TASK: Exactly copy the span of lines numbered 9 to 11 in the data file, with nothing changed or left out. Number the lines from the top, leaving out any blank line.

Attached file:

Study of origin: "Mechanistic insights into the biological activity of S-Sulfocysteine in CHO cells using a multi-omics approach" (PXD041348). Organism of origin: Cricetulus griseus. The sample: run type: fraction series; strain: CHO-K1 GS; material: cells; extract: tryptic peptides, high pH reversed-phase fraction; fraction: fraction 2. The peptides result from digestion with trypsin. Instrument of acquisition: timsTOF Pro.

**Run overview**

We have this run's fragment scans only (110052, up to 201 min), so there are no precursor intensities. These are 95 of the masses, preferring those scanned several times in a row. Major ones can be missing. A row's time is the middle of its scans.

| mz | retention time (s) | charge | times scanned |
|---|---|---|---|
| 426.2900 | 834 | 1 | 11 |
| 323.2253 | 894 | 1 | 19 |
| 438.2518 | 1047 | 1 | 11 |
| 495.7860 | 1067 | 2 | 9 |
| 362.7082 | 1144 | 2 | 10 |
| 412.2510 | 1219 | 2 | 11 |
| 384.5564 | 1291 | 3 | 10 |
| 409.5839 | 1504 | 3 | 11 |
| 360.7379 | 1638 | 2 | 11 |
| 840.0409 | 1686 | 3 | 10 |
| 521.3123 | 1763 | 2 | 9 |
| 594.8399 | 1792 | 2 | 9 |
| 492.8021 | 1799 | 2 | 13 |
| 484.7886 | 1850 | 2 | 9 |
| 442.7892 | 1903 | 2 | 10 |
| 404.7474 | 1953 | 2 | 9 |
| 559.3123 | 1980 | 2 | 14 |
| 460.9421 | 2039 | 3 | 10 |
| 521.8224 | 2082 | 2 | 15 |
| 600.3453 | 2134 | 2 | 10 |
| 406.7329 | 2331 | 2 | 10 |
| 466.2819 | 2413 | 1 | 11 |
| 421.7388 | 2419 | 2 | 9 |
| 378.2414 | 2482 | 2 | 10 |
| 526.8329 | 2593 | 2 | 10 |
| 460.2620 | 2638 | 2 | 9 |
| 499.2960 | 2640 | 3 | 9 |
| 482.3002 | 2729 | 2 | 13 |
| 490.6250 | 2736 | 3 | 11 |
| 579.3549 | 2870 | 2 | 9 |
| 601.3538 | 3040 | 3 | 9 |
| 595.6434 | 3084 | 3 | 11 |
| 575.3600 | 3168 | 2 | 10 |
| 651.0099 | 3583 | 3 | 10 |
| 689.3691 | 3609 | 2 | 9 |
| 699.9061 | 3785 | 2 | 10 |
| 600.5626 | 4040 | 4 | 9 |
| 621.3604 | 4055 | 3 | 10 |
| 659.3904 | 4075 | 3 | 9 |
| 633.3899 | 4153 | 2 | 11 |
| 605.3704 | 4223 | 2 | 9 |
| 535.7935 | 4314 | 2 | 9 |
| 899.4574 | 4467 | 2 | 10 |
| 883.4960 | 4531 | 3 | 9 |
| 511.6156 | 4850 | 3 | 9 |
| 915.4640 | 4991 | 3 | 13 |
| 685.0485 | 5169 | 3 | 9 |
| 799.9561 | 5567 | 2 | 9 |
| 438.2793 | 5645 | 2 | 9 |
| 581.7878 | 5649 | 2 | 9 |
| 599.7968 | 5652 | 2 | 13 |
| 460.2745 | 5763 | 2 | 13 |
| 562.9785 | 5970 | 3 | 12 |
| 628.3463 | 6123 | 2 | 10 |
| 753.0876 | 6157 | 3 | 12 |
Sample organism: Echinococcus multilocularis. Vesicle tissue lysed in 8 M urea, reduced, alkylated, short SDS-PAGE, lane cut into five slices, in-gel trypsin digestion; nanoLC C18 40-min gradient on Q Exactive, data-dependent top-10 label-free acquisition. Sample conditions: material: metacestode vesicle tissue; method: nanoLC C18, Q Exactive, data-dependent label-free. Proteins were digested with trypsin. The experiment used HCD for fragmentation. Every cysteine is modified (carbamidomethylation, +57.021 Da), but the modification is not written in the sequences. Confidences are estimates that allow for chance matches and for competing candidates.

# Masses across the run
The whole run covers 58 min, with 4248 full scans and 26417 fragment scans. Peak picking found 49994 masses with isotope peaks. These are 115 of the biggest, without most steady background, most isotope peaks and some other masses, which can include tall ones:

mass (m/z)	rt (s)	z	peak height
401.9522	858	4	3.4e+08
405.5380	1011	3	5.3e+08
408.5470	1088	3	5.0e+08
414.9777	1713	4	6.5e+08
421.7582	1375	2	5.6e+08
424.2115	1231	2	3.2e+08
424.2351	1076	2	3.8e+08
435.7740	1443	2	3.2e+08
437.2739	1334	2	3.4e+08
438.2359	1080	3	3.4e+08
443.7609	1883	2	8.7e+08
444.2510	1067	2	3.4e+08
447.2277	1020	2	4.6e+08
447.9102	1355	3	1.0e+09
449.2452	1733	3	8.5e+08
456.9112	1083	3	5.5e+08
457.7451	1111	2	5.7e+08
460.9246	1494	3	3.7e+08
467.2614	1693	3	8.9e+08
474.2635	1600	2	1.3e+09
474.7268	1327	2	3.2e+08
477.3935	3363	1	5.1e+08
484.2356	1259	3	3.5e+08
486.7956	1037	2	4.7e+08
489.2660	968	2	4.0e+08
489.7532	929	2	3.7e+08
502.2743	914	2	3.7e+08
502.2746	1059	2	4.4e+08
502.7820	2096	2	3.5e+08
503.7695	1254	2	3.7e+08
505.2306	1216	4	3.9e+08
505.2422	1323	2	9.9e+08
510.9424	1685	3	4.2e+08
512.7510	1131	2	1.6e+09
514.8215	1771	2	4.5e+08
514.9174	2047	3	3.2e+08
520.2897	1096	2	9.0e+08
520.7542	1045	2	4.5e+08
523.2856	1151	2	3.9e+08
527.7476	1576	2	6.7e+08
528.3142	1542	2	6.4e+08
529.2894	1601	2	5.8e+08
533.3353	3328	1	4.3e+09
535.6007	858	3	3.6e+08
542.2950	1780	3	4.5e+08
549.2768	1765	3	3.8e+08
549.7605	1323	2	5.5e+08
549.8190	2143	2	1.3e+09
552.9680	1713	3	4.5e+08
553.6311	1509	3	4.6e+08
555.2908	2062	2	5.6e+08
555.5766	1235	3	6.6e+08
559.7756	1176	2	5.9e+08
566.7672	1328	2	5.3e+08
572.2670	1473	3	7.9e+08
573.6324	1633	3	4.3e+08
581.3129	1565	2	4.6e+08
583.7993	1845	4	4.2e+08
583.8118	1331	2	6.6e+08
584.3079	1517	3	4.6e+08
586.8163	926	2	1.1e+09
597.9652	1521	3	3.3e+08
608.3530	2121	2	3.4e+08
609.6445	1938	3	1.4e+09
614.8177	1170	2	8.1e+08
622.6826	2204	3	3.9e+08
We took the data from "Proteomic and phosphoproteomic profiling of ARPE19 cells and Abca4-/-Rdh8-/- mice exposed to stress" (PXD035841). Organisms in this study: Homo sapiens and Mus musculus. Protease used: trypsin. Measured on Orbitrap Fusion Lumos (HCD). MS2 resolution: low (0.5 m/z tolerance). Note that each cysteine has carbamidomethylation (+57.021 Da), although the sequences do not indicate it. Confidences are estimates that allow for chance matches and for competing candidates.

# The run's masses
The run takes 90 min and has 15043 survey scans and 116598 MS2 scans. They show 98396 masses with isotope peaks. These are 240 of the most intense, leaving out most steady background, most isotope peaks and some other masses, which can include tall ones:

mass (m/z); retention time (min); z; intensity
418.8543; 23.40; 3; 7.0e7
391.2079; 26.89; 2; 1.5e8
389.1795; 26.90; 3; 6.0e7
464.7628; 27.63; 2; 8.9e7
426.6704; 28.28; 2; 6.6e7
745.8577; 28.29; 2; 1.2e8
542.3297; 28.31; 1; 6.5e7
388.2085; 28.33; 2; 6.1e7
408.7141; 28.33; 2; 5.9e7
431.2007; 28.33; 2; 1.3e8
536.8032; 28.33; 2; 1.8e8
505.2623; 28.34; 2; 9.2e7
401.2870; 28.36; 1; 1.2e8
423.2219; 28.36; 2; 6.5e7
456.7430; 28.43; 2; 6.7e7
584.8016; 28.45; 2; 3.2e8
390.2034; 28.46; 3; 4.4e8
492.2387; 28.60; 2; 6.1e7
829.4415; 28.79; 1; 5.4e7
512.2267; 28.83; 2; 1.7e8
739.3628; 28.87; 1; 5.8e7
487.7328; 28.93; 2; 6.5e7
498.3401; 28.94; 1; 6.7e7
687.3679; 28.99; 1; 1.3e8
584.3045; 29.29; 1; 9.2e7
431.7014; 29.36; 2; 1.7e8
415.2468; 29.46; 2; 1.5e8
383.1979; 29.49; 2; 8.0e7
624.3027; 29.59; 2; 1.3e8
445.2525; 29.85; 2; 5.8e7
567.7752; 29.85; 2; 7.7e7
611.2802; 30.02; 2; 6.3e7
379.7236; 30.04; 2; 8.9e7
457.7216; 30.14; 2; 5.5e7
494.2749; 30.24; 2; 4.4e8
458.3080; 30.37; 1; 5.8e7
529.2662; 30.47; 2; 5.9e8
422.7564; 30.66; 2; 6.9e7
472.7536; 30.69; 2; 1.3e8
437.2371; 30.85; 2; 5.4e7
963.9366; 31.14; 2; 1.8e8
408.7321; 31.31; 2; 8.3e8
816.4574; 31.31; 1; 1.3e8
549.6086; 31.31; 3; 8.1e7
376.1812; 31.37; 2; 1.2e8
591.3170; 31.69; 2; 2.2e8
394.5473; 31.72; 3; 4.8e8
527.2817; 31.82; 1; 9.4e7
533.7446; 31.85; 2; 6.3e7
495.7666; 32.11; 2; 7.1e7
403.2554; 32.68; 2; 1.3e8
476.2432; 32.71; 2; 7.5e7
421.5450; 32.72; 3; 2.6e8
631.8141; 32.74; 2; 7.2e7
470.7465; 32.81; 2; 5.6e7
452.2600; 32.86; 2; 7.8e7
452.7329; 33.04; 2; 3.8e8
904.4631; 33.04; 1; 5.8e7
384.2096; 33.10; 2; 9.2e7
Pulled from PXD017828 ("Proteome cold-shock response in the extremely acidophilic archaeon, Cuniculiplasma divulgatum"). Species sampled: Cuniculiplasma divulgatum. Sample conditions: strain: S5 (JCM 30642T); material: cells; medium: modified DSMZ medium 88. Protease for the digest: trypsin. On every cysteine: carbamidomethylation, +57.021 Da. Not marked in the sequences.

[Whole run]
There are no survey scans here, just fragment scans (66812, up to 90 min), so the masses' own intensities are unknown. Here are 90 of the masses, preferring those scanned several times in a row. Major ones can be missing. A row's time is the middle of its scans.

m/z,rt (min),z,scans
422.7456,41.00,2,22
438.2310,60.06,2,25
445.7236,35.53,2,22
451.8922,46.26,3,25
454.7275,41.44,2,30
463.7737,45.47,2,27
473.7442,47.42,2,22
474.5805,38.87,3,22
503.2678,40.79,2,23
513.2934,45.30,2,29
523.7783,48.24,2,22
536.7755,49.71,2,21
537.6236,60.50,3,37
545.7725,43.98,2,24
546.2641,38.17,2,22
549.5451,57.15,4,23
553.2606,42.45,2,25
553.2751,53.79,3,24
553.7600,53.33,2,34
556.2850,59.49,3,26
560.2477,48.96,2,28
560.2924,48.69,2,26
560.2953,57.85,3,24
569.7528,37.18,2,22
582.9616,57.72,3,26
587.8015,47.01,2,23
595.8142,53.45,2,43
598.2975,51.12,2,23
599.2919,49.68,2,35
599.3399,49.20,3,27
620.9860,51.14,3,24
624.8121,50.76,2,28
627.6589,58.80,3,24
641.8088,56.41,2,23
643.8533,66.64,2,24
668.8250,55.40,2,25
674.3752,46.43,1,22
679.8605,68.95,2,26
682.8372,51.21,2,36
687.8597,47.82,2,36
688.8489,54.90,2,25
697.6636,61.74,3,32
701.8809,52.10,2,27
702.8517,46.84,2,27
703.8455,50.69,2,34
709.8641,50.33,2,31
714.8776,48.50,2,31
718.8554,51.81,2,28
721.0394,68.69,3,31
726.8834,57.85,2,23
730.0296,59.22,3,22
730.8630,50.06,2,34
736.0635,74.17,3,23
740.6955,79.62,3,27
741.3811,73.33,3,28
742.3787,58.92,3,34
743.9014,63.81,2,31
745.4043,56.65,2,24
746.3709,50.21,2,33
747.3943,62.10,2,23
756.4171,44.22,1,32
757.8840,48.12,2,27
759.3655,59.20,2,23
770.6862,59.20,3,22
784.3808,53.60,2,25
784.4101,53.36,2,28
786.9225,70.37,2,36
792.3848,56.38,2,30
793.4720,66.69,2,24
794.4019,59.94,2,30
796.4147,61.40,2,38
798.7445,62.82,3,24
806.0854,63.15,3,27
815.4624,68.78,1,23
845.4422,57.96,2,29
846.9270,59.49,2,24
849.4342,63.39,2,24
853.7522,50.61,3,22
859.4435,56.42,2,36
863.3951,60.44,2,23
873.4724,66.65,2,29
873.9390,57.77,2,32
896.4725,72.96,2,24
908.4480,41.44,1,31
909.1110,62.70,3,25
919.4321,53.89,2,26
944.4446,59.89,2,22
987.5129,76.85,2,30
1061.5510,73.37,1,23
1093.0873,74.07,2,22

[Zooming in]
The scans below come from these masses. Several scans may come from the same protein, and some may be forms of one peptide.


| 495.7860 | 1067 | 2 | 9 |
| 362.7082 | 1144 | 2 | 10 |
| 412.2510 | 1219 | 2 | 11 |